The British 'hearts and minds' approach to counterinsurgency was credited with rare successes against insurgencies in Malaya (1948-60), Northern Ireland (1969-2007) and its widely admired approach to peacekeeping in the nineties. More recently, the British influenced the development of US counterinsurgency thinking on Iraq just as the British Army was perceived to be failing in Southern Iraq. Despite their attempt, the British military failed to restore their reputation by involvement in the 'good war' in Afghanistan.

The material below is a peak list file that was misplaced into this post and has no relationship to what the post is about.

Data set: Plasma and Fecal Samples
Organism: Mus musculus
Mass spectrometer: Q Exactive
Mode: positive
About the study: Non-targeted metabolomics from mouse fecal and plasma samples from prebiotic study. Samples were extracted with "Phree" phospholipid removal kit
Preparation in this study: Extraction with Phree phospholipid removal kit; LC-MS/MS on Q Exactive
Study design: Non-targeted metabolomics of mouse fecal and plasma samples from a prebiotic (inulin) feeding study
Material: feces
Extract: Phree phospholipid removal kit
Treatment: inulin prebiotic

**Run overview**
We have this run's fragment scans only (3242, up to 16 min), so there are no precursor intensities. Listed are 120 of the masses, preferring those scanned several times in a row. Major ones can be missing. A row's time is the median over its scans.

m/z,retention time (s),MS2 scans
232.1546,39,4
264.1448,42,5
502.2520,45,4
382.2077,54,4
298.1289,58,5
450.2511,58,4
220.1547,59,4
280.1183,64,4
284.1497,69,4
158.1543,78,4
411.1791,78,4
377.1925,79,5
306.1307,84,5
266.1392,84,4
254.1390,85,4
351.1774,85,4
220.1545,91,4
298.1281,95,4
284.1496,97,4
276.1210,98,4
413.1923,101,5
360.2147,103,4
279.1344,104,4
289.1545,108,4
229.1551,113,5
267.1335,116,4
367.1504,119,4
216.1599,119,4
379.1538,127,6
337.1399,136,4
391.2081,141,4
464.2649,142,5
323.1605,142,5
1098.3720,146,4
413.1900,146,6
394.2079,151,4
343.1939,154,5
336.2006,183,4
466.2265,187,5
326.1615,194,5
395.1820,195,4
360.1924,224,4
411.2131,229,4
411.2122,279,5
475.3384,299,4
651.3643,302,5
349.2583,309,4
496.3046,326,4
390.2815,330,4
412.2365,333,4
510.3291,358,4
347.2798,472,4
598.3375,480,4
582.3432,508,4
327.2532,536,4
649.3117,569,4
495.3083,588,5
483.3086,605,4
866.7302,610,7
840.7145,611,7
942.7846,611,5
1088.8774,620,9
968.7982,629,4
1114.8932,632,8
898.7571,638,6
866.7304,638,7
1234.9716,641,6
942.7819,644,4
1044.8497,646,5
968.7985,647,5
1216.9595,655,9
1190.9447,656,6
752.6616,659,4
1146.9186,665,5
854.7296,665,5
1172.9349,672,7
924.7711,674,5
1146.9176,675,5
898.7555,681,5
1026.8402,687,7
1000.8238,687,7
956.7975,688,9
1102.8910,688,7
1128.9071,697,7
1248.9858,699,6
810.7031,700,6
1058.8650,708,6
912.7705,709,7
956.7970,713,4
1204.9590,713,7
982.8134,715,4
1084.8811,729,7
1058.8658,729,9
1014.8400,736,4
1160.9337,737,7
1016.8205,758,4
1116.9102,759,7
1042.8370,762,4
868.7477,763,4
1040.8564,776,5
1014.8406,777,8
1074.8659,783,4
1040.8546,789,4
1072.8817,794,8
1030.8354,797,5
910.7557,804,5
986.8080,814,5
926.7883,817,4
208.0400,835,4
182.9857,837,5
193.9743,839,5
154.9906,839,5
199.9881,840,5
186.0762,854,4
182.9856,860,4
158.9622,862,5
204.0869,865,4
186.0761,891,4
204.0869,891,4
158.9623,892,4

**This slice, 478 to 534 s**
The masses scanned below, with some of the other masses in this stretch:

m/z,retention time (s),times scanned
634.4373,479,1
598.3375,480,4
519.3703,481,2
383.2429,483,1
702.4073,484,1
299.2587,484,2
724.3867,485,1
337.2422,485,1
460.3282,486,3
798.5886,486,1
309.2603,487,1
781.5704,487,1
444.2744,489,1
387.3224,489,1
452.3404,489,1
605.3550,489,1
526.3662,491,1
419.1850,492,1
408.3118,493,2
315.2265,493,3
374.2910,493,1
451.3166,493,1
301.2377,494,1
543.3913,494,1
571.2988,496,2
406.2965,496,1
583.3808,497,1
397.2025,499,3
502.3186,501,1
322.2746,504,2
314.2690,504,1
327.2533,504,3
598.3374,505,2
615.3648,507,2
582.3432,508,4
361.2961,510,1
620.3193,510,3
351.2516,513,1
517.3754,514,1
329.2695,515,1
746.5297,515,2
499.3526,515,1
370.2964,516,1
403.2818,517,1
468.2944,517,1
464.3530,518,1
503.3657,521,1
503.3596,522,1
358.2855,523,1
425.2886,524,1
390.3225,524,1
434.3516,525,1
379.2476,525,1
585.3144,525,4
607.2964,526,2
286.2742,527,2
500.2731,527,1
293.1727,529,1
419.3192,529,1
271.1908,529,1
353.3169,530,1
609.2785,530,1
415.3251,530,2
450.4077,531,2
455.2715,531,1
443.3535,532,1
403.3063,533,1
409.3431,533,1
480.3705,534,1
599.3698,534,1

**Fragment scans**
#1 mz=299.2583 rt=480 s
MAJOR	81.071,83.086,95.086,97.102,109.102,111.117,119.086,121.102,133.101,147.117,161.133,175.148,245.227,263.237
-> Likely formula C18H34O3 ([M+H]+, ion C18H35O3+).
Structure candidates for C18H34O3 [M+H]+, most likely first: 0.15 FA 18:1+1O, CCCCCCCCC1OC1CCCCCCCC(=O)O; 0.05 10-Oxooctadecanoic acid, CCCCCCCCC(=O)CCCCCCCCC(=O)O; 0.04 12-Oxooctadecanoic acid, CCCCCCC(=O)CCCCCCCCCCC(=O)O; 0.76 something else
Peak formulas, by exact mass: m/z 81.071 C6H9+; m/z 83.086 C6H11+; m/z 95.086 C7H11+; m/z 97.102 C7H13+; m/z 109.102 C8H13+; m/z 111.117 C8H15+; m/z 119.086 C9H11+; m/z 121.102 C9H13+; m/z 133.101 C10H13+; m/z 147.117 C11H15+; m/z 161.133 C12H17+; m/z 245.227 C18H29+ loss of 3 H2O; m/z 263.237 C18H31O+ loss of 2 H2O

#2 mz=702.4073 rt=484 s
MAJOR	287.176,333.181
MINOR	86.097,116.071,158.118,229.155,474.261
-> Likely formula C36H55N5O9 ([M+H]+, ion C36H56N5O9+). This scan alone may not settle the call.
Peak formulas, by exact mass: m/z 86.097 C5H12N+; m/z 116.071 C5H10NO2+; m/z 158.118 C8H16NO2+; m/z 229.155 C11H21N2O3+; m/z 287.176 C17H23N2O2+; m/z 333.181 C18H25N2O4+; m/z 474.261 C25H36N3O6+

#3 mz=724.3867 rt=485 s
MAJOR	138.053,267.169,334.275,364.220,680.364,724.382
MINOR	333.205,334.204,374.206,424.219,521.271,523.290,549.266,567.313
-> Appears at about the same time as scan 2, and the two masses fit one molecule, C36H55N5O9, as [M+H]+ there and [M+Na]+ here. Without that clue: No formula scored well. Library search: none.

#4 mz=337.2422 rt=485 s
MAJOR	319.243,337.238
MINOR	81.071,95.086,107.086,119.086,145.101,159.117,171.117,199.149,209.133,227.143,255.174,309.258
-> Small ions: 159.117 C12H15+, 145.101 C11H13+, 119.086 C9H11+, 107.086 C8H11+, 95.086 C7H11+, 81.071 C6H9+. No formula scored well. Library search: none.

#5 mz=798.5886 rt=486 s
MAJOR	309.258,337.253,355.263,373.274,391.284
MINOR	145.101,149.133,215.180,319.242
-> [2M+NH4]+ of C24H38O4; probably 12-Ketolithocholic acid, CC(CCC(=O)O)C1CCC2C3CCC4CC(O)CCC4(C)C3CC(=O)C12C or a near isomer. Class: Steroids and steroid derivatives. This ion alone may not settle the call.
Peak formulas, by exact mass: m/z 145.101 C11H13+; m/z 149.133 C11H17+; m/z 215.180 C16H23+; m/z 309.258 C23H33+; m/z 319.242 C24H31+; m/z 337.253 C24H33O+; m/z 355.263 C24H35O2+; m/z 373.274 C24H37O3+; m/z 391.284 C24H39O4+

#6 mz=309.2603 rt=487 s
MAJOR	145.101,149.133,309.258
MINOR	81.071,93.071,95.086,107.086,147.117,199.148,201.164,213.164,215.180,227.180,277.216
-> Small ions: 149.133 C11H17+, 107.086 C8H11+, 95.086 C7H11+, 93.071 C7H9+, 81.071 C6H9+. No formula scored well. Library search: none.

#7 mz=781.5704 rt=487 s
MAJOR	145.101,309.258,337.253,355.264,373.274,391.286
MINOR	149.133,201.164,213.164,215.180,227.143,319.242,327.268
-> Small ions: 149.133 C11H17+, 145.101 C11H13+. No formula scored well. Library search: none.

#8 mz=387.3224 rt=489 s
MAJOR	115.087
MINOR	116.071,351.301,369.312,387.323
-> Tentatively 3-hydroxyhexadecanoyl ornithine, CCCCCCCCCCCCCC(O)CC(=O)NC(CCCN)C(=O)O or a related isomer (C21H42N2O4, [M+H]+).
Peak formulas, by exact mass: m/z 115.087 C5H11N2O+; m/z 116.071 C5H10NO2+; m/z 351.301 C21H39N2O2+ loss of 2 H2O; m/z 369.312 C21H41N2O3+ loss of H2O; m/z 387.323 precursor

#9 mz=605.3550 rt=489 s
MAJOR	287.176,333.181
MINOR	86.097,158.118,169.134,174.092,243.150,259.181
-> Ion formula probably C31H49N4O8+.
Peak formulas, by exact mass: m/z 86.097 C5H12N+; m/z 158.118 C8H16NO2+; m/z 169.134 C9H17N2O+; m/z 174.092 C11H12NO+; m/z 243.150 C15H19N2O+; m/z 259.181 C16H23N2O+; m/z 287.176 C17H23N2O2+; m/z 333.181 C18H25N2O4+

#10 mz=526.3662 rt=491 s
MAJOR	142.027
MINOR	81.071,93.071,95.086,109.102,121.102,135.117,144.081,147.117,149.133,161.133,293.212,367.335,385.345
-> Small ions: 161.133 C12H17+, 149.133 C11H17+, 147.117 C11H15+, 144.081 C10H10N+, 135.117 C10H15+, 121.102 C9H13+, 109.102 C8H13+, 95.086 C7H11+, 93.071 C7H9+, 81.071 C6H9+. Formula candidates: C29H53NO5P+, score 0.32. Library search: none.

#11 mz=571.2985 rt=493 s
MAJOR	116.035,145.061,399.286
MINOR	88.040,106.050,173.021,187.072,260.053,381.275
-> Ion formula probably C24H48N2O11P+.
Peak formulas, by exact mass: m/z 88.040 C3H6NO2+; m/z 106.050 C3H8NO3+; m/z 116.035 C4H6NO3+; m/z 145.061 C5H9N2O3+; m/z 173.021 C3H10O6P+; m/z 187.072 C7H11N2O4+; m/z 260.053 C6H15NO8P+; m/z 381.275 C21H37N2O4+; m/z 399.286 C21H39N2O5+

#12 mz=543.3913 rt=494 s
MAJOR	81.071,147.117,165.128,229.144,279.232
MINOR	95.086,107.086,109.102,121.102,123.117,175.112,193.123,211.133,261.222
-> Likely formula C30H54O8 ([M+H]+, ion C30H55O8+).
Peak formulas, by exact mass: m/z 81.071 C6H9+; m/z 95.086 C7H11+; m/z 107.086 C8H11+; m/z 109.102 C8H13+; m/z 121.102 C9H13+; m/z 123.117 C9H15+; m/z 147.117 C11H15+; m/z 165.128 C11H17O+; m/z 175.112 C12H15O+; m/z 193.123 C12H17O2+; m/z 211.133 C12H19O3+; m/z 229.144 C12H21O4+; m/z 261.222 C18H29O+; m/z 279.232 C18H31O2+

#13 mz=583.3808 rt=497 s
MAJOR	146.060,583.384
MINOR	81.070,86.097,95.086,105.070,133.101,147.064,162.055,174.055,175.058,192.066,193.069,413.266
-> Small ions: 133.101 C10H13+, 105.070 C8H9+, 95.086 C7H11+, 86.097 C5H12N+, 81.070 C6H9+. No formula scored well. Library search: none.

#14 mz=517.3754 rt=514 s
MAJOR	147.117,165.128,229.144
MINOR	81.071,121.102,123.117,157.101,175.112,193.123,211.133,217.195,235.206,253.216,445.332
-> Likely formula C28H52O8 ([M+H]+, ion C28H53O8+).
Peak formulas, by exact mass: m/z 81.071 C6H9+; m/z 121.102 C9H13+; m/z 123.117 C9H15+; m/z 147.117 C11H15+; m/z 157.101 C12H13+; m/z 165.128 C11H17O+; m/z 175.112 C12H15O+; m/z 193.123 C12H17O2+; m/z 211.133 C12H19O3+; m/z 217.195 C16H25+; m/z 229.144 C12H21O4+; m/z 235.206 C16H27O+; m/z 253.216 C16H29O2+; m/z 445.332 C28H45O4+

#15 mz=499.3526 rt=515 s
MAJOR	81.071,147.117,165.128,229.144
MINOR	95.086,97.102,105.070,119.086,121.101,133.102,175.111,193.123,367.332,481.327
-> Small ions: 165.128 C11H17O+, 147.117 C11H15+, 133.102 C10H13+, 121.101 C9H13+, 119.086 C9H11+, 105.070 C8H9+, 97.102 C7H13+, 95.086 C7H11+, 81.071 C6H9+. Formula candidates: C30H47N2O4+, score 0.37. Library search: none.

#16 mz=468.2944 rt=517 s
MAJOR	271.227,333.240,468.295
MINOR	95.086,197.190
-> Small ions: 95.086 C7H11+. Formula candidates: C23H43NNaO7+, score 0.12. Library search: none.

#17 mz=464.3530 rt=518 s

This timely and critical volume questions the effectiveness of Britain's 'hearts and minds' approach and challenges conventional counterinsurgency thinking by drawing on the expertise of regional and thematic specialists. Regional experts suggest that simplistic and over-optimistic lessons drawn from Britain's historical experiences in Malaya and Northern Ireland could not provide lessons for the complexities of Iraq and Afghanistan. Thematic specialists raise questions about the suitability of the military for 'humanitarian interventions' and the impact of these wars on domestic politics and society.